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however, cannot be easily transformed without paying respect to the often unbalanced relationships that lie at their roots. For example, at the intra-state level, asymmetric conflicts are caused by unequal social status, unequal wealth and access to resources, and unequal power – leading to problems such as discrimination, unemployment, poverty, oppression, and crime. Unilateral superiority may pose a serious obstacle to constructive interaction between conflicting parties. But it would be premature to conclude that this is a general rule, because history tells us that both bold and benign actors may tame irresponsible drivers of conflict. However, constructive collaboration needs a willingness on the part of all conflicting parties to engage constructively, irrespective of their weakness or strength. And a transformation of conflict cannot be expected if the root causes of conflict are not addressed. Components of Conflict Analysis Levels

Individual

Causes

Conflicts of interest material resources, power, influence

latent Strength of opponents 12

symmetric

Society Conflicts of needs non-material, basic needs: physical and non-physical elements such as security, love, self-esteem, participation, identity or freedom




Conflict 

Conflict analysis The United States Institute of Peace defines conflict analysis as the systematic study of the profile, causes, actors and dynamics of conflict. It is the first step in conflict transformation and peacebuilding. It undertakes a careful inquiry into the potential course of a conflict so that a roadmap for transformation can be created. A diligent analysis needs to identify the root causes, which sometimes remain veiled in open-ended forms of conflict management (→ conflict transformation and → systemic conflict transformation). Conflict dynamics and relationship patterns are equally important components of conflict analysis.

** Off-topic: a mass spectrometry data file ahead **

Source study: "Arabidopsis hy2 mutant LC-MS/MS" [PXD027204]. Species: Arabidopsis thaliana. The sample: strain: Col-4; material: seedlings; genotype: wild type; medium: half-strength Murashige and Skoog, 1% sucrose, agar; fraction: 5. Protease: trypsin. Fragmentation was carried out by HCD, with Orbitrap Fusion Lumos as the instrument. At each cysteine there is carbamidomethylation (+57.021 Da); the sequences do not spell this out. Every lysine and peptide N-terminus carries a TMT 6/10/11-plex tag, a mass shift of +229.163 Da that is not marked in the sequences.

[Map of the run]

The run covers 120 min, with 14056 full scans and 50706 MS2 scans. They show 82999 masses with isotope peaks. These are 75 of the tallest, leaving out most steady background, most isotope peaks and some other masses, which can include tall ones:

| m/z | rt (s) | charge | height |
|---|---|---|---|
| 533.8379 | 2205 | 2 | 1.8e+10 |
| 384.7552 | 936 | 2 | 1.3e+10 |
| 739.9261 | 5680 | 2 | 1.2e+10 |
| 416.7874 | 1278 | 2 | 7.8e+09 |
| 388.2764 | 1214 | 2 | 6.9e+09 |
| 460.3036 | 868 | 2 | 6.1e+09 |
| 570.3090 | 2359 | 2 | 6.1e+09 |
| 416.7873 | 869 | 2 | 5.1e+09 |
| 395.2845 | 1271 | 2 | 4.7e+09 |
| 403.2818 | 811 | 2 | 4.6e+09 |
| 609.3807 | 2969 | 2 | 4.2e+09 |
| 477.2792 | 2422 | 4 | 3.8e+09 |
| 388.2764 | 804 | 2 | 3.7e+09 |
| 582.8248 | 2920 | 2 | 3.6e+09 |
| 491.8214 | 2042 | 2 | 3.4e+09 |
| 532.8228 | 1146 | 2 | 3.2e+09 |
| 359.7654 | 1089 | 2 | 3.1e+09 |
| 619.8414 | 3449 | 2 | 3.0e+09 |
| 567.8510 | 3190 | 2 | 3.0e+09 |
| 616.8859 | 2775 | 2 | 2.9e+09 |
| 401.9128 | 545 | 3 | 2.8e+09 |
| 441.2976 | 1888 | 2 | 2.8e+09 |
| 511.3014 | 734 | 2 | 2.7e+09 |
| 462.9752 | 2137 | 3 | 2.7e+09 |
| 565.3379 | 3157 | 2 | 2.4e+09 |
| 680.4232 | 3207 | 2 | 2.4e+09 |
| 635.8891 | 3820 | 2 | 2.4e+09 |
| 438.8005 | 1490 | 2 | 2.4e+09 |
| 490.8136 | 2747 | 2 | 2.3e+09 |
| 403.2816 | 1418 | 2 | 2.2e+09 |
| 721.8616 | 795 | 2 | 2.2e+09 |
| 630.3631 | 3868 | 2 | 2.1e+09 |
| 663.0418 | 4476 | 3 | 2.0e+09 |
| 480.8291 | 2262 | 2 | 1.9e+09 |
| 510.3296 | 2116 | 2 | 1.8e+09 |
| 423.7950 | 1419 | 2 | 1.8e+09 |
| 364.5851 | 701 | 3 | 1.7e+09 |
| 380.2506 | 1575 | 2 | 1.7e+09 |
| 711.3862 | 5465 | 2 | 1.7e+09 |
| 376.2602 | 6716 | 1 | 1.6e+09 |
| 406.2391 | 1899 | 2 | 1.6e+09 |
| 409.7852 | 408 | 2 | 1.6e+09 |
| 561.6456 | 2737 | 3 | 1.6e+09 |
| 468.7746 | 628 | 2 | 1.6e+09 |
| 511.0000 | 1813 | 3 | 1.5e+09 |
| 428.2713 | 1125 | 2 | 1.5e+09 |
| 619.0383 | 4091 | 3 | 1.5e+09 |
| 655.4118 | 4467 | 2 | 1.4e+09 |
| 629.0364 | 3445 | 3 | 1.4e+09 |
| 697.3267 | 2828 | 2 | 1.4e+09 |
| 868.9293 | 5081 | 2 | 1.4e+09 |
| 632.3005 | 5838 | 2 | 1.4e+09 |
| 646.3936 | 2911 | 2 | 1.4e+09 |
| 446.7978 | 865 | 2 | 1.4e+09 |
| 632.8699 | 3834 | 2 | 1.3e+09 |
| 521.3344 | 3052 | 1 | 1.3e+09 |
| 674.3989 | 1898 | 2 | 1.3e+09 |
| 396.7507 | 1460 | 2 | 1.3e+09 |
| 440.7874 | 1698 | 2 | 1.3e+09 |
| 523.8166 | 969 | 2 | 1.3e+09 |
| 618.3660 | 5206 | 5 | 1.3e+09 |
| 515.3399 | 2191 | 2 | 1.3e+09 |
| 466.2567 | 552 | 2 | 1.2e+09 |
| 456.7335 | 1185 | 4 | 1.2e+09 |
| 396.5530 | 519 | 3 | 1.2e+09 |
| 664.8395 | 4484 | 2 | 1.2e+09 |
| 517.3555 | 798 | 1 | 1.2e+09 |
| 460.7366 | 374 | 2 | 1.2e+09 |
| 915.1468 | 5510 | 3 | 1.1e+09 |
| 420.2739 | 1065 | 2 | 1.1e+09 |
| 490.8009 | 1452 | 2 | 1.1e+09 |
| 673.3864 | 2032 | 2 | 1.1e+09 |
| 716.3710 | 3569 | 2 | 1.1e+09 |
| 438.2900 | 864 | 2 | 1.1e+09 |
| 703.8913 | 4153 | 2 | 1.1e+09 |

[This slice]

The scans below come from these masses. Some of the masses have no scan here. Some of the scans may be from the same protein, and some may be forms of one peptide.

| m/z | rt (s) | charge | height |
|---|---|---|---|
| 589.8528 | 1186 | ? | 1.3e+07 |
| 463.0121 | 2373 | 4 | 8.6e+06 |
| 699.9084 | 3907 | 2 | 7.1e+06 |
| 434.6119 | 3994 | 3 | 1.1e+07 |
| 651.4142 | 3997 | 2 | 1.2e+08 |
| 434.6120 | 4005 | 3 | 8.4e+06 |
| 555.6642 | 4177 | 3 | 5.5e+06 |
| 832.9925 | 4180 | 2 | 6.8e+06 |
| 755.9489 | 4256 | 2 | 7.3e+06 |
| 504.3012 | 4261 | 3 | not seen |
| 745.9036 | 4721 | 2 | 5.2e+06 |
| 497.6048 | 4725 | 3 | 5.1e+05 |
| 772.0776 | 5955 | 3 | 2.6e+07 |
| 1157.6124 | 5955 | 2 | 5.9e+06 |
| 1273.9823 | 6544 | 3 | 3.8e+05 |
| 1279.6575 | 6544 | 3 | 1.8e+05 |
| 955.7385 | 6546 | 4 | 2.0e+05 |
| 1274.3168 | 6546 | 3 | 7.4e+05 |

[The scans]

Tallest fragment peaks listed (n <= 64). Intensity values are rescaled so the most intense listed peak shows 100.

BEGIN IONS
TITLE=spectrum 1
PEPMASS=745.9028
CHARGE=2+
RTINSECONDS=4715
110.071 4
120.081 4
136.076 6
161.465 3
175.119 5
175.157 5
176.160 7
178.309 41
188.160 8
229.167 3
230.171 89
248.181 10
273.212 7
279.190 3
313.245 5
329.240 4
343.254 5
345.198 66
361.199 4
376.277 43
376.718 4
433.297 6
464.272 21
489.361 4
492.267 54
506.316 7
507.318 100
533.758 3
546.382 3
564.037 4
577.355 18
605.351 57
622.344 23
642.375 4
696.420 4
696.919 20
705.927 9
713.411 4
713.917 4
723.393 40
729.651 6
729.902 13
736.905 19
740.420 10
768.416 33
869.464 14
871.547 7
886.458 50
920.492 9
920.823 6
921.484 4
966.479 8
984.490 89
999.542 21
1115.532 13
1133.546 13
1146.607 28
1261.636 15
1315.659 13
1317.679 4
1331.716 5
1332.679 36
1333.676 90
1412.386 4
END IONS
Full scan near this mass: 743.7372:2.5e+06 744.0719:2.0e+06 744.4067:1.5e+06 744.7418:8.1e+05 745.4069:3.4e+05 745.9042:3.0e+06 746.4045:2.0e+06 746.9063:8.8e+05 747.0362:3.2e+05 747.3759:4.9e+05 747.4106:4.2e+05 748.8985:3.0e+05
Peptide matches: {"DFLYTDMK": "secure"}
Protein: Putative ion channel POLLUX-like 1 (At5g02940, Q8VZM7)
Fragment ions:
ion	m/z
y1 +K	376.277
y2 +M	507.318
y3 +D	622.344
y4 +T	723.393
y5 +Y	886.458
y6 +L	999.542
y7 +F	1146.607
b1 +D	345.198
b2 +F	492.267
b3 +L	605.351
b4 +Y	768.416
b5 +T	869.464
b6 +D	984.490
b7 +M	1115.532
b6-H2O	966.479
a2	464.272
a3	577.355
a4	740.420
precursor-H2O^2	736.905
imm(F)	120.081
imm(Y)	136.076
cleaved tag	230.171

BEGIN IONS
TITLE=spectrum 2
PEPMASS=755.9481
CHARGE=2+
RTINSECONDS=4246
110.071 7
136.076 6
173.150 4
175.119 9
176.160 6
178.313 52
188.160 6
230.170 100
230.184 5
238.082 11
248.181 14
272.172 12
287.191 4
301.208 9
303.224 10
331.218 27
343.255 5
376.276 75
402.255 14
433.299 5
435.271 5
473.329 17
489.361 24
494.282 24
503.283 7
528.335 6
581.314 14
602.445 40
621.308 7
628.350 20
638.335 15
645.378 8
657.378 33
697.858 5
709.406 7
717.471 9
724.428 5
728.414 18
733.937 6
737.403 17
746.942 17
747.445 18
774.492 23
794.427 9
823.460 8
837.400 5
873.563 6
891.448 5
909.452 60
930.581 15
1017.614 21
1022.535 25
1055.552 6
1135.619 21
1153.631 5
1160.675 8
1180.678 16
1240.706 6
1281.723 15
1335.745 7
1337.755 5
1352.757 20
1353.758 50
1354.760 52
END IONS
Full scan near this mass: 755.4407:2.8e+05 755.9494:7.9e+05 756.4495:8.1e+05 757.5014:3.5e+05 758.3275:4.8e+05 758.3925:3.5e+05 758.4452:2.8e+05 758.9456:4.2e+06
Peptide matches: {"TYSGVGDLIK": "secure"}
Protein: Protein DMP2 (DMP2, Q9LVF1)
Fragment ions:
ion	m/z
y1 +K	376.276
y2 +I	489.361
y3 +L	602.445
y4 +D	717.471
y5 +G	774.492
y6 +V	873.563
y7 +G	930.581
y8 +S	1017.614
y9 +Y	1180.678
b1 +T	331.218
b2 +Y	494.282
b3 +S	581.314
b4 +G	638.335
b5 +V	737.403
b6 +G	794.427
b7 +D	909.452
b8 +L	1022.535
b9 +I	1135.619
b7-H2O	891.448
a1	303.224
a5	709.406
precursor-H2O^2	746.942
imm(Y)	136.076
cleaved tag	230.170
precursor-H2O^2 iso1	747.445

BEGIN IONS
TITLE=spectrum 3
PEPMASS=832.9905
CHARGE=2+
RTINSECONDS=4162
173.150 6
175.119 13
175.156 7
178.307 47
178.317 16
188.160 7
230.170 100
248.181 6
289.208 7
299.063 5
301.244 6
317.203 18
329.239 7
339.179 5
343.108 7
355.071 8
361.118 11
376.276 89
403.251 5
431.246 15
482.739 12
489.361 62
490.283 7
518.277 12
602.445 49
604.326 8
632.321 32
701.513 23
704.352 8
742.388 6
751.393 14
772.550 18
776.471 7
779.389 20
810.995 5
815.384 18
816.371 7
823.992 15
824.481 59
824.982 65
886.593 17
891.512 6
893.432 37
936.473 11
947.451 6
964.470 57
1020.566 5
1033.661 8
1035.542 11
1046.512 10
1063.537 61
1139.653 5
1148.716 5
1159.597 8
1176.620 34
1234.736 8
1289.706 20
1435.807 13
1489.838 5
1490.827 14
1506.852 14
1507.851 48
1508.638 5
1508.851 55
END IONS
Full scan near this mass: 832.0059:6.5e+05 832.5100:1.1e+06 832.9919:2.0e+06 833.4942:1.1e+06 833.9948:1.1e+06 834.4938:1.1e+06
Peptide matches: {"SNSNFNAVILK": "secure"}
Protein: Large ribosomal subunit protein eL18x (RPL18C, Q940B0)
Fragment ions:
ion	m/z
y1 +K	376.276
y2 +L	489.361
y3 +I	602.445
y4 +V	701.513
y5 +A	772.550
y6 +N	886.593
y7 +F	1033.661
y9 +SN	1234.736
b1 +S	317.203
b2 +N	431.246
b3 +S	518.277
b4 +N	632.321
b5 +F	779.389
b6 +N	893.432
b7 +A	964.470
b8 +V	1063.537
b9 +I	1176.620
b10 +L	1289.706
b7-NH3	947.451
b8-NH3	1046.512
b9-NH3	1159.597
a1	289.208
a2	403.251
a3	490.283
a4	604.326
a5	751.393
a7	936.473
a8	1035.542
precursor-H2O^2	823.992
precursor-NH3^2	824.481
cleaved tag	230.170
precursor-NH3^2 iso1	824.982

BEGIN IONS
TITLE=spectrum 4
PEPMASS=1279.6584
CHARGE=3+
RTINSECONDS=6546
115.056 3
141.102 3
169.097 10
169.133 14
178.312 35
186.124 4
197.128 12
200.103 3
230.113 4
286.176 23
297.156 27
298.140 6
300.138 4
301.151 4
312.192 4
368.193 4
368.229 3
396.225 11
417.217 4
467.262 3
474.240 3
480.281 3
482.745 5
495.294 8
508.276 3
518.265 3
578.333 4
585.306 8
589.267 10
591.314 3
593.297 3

International Value conflicts non-material, collective norms

Identity conflicts self-perception Ideology conflicts belief and philosophy Conflicts of estimation valuation of competence

manifest asymmetric 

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The Nine Levels of Conflict Escalation by Friedrich Glasl 1. Concretisation

The points of view become more rigid and clash with each other. However, there is still a belief that conflict can be resolved through discussion. No intransigent parties or positions yet.

2. Debate

Polarisation in thinking, emotion and desire: Black-and-white thinking, perspectives from positions of perceived superiority/inferiority.

3. Deeds

“Talking is useless”. Strategy of confronting each other with “faits accomplis”. Loss of empathy and danger of misinterpretation.

4. Images, Coalitions

The different parties manoeuvre each other into negative roles and engage in open warfare. They recruit supporters.

Conflict escalation A crucial dynamic of conflict is the risk of escalation. The deeper the tensions, the fiercer the combat, the more difficult it is to keep a conflict under control (→ violence & non-violence). As Friedrich Glasl has pointed out, escalation occurs in stages and effective intervention must be adapted to the relevant stage. ­His 14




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5. Loss of Face

Public and direct attacks which aim at the opponent’s loss of face.